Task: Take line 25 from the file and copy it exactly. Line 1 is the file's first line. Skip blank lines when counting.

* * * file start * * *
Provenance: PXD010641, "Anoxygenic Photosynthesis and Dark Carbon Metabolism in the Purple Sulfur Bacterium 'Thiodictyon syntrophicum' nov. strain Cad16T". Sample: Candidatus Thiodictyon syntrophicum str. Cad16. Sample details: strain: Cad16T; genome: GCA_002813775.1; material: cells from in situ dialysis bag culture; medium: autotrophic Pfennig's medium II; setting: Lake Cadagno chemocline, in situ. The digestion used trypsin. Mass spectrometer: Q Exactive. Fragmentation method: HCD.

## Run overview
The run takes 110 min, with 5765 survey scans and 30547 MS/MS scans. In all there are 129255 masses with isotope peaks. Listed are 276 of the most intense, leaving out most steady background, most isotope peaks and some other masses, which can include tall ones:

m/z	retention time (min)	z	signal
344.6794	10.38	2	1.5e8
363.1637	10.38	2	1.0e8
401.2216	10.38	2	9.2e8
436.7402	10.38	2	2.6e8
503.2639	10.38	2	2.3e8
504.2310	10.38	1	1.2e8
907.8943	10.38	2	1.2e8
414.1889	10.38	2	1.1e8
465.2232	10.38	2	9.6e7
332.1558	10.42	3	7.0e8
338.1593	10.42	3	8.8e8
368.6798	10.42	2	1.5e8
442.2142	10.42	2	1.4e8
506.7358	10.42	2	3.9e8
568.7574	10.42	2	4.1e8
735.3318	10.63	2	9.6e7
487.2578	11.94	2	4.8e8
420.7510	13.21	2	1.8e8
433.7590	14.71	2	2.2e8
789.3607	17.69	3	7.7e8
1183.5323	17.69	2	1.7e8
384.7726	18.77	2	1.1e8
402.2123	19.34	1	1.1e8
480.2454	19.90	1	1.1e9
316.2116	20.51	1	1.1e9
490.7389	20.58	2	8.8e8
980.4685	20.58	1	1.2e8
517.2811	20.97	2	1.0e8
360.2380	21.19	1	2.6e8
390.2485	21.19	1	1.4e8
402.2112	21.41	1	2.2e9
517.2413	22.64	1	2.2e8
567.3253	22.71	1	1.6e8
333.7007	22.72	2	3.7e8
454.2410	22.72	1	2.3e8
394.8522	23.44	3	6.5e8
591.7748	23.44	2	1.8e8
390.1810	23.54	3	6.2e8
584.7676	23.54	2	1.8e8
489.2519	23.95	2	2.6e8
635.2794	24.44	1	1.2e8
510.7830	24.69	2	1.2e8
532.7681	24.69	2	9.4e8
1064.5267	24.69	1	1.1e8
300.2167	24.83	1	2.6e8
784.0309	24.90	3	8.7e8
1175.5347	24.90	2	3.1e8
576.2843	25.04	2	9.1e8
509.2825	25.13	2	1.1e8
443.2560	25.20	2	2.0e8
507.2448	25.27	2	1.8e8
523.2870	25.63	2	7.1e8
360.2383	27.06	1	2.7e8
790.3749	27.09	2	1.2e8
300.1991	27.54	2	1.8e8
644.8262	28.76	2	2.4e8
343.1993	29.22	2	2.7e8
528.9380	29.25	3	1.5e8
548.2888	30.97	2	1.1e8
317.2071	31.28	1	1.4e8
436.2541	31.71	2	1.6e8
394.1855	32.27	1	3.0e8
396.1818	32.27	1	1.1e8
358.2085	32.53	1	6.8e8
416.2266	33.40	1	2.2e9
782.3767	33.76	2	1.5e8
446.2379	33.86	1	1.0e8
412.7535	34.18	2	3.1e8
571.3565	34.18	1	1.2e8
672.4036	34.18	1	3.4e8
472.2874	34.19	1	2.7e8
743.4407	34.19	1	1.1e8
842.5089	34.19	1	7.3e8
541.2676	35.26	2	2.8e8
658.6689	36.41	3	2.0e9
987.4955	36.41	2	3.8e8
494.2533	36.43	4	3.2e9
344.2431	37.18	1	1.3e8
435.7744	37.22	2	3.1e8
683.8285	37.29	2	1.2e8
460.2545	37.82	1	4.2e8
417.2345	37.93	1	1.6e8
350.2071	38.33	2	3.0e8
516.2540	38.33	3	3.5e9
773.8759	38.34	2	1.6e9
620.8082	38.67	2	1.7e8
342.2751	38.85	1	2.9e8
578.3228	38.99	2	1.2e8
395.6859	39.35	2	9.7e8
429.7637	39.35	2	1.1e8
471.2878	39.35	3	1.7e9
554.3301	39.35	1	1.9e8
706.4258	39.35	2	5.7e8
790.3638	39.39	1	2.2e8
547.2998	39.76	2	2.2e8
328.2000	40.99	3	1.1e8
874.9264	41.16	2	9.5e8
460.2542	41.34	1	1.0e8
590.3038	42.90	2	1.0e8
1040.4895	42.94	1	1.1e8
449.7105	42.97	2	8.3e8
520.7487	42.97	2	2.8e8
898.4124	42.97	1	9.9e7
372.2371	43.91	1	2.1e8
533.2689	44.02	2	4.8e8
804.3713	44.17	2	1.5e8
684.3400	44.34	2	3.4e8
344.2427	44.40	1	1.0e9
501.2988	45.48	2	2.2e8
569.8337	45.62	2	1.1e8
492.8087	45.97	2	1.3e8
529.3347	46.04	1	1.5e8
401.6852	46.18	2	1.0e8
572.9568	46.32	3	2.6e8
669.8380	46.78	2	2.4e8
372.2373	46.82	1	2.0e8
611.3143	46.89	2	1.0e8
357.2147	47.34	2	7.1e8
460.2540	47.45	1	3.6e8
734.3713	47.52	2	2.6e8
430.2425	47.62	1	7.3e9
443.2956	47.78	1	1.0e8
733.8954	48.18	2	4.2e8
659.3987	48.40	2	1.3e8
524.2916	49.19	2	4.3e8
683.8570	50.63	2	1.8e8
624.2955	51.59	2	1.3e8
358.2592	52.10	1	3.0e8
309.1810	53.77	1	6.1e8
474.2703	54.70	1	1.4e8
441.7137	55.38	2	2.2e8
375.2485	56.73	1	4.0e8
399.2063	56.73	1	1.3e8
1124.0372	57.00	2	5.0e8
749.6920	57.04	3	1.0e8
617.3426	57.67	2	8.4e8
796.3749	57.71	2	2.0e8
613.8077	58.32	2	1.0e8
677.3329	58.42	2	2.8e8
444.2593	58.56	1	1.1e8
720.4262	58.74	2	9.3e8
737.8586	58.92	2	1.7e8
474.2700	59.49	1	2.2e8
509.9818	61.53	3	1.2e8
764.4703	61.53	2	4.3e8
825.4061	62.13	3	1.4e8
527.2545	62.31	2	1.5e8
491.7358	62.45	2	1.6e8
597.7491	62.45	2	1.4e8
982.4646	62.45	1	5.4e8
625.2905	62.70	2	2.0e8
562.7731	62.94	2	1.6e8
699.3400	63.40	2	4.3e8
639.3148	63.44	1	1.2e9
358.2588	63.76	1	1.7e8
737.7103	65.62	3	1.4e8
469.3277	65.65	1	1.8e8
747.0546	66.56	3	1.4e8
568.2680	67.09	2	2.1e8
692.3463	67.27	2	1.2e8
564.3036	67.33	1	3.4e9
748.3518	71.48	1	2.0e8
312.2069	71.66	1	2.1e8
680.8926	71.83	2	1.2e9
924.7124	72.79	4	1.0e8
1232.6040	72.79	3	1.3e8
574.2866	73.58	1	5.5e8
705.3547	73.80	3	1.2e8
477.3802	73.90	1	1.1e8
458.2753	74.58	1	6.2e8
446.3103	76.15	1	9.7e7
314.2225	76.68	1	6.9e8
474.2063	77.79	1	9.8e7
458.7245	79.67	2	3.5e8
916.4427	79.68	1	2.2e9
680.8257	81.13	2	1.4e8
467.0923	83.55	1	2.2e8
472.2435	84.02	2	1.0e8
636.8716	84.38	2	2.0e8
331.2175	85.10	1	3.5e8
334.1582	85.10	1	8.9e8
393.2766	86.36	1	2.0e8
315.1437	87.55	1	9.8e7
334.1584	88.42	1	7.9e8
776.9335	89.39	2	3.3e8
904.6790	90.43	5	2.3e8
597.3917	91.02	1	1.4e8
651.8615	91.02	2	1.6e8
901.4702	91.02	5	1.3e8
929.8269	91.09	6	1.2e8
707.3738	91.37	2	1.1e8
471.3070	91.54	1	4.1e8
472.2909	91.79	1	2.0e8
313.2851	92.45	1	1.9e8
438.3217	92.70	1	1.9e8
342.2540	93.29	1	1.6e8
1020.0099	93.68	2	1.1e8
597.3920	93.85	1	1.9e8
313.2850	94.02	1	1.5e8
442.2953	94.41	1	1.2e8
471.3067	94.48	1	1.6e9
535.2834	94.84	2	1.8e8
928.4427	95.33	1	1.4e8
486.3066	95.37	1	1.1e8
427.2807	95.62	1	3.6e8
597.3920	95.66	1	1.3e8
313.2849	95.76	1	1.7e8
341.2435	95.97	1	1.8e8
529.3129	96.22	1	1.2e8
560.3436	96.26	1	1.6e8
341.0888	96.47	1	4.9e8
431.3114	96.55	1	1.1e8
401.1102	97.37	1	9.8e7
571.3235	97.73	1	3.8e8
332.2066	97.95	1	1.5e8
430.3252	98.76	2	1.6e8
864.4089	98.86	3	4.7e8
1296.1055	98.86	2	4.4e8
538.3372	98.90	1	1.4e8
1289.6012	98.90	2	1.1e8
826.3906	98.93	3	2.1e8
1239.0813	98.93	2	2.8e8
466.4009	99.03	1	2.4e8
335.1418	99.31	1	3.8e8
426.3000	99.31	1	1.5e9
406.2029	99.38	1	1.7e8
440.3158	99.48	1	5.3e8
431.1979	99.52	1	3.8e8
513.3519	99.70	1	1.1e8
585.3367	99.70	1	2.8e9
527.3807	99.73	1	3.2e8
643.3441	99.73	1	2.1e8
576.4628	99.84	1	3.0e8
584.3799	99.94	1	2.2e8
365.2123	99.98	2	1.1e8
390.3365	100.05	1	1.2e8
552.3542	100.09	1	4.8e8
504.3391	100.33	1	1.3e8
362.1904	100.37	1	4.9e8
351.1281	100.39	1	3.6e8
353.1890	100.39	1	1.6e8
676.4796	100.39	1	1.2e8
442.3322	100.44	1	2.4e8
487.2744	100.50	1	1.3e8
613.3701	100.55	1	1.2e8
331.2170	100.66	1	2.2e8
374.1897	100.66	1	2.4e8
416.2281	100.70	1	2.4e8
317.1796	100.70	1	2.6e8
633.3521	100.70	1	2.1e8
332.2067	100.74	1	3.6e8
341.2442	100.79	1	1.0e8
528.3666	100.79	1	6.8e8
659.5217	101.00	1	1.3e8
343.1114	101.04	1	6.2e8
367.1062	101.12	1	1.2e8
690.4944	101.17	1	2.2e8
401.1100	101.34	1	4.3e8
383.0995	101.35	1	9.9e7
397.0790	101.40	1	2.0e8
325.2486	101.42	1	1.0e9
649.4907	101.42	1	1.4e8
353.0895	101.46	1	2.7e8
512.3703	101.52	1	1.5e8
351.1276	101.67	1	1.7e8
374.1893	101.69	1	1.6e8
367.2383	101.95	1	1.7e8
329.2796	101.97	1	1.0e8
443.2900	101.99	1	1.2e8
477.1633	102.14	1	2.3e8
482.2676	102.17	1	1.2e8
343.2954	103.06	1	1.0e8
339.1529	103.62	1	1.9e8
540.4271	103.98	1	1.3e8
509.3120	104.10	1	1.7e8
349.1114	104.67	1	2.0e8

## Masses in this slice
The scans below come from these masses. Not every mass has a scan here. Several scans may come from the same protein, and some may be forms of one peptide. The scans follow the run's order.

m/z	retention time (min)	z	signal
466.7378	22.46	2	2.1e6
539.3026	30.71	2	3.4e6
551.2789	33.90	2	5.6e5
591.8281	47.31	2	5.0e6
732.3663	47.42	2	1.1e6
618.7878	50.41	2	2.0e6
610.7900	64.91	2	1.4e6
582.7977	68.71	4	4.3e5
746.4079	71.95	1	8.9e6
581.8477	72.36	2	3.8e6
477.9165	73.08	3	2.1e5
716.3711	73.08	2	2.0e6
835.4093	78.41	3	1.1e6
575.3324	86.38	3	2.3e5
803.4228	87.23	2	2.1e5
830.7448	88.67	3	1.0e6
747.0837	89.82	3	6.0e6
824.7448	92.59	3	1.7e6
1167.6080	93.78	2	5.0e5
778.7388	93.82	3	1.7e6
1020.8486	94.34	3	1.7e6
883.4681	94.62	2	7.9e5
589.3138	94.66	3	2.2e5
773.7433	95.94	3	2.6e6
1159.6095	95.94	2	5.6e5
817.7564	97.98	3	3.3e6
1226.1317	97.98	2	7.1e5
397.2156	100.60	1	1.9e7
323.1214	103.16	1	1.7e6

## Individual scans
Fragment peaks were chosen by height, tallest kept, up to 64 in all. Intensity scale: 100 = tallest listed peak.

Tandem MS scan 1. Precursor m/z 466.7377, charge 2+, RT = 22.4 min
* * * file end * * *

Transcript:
1183.5323	17.69	2	1.7e8